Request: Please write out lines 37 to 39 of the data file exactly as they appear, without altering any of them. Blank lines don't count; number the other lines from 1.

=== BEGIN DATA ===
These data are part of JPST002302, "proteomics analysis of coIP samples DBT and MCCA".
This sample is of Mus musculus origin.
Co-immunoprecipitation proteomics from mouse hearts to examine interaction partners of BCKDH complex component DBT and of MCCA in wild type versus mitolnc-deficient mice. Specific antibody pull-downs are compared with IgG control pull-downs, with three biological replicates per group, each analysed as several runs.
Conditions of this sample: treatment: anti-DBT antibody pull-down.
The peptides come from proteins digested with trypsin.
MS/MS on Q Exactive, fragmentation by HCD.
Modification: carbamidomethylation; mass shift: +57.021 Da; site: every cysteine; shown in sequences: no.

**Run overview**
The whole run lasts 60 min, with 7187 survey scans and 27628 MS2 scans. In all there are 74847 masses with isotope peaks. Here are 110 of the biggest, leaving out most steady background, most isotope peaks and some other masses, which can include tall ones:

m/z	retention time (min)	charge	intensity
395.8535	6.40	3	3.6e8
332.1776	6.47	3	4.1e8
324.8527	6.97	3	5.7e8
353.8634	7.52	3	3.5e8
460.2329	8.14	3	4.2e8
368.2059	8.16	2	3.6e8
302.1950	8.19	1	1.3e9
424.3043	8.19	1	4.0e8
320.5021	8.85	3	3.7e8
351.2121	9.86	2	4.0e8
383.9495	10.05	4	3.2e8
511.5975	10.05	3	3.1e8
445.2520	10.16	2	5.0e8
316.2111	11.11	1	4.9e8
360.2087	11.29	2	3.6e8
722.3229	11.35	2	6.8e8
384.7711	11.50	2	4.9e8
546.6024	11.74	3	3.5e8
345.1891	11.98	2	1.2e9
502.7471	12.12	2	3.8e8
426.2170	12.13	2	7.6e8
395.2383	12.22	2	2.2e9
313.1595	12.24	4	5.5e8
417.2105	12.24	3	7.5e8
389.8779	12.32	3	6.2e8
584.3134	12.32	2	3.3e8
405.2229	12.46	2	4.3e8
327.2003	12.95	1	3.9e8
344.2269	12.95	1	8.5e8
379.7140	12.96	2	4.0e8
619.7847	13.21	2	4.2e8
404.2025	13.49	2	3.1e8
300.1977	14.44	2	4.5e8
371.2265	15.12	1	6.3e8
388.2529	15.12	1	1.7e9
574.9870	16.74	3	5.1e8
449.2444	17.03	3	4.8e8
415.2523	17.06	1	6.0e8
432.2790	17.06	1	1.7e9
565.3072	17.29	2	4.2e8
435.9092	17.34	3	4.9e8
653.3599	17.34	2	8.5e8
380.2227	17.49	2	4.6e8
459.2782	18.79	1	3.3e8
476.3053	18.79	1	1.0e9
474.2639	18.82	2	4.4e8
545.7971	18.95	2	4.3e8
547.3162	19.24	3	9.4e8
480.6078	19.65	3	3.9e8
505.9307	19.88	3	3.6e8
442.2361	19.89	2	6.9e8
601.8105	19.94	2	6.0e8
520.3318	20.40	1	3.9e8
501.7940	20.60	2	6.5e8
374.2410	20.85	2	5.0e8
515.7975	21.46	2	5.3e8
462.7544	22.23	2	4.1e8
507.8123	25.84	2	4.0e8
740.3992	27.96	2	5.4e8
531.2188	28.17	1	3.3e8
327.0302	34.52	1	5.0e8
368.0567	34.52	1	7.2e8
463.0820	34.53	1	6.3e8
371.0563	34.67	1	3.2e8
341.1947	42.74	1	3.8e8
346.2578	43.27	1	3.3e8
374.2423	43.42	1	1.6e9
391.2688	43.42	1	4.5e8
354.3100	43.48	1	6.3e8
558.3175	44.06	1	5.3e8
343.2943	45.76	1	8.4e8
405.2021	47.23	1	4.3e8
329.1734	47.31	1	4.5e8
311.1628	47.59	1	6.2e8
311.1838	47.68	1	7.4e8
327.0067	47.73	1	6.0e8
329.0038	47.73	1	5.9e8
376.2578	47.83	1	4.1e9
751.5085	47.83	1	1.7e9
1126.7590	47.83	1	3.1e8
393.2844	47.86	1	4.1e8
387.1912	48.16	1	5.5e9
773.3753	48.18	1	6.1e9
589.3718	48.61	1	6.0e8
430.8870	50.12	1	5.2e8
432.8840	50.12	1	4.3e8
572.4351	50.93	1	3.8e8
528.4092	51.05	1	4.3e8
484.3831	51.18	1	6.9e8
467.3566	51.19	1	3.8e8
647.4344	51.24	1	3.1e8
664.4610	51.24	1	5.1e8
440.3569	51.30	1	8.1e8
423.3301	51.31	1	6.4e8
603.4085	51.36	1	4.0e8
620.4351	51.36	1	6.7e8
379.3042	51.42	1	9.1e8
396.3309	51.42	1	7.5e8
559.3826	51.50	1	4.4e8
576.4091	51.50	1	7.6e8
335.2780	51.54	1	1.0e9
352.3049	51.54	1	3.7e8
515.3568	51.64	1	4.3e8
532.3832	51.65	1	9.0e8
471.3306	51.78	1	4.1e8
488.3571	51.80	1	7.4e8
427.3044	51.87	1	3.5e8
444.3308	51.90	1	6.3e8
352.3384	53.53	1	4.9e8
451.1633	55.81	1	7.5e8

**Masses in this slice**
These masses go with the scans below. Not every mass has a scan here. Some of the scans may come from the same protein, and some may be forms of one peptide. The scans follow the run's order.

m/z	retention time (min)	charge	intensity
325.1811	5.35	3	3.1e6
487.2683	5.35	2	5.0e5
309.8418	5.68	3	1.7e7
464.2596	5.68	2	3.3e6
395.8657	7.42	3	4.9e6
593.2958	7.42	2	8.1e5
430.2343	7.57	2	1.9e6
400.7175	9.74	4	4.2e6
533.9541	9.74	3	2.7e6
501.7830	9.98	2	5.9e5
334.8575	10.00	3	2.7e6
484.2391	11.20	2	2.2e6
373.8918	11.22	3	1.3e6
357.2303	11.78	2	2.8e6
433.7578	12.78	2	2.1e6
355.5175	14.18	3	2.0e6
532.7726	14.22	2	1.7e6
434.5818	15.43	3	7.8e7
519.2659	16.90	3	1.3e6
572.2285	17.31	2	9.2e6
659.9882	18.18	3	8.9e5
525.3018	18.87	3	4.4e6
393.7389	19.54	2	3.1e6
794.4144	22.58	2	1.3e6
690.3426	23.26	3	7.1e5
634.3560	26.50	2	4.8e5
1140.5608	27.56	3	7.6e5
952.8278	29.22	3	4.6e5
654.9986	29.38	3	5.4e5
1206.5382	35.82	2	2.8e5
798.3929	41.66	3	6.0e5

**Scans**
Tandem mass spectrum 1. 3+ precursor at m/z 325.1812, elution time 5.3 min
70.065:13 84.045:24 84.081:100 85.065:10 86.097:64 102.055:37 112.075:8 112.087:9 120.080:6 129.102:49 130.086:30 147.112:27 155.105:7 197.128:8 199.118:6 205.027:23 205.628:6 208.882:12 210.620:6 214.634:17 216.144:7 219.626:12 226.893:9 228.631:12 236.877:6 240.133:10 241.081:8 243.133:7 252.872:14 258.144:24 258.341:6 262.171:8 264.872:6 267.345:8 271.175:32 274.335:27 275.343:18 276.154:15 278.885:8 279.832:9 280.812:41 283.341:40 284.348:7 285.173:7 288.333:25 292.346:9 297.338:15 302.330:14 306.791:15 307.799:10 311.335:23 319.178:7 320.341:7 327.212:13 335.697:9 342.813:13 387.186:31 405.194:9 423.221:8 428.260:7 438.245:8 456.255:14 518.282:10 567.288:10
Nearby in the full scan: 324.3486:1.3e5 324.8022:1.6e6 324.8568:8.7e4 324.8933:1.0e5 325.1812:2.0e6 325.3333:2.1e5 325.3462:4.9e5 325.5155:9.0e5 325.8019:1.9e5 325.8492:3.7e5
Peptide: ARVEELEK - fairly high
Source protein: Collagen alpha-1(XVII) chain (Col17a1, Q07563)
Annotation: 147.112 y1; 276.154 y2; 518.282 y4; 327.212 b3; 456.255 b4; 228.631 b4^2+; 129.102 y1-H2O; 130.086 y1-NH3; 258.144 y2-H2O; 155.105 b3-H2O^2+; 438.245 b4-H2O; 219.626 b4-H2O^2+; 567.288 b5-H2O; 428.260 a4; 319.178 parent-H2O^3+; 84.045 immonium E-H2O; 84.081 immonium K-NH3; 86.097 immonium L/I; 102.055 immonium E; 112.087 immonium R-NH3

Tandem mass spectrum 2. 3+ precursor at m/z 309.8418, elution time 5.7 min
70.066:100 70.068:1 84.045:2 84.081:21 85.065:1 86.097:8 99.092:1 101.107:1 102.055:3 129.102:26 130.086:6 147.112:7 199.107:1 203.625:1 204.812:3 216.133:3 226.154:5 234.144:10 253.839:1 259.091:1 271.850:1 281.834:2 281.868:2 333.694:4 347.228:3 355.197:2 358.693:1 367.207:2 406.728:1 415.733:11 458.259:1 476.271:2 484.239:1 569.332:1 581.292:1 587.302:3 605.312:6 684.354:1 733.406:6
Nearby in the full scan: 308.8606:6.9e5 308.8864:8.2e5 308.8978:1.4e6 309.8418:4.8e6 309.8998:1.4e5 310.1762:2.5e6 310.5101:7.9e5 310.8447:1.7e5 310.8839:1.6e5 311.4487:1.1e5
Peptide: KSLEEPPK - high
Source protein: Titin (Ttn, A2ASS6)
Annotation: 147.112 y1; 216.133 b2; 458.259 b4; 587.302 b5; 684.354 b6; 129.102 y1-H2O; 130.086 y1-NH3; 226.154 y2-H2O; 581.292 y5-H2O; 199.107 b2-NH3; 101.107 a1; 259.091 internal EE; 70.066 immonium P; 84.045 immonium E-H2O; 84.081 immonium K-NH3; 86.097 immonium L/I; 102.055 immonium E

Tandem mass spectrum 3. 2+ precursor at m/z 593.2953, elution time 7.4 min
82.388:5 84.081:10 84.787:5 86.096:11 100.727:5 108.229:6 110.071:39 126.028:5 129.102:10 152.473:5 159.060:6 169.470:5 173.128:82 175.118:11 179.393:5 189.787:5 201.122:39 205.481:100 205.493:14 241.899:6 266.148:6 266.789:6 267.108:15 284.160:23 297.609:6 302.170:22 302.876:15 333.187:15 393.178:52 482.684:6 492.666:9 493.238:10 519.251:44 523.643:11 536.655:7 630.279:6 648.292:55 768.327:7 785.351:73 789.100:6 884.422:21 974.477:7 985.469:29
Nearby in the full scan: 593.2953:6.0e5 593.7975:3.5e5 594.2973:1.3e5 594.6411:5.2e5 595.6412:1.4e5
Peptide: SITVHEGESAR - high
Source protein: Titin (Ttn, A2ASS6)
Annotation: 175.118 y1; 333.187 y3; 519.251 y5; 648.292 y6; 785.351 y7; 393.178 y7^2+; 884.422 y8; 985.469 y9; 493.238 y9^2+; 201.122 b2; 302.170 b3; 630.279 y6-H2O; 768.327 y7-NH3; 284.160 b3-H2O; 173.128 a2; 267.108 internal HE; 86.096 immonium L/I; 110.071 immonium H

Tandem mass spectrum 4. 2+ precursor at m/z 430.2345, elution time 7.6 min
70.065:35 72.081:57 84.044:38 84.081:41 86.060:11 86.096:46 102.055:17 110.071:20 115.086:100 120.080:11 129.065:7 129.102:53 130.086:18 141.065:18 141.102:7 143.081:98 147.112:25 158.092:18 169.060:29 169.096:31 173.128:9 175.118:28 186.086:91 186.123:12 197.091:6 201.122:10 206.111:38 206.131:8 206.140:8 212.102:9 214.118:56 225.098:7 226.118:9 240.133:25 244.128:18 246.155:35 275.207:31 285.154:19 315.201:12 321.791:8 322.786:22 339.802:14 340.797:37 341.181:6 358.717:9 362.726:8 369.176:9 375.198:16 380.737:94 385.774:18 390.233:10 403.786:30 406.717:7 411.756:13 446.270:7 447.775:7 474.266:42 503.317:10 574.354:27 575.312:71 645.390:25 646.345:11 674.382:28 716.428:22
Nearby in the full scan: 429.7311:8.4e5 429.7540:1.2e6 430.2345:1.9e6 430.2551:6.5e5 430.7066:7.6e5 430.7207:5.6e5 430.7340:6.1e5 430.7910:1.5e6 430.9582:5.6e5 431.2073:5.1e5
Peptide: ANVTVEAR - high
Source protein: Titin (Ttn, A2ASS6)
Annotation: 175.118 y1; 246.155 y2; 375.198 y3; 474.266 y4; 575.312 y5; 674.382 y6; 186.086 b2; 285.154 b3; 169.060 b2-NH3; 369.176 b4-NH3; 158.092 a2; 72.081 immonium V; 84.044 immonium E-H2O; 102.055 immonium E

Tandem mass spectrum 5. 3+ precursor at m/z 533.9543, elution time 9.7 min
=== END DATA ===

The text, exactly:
405.2229	12.46	2	4.3e8
327.2003	12.95	1	3.9e8
344.2269	12.95	1	8.5e8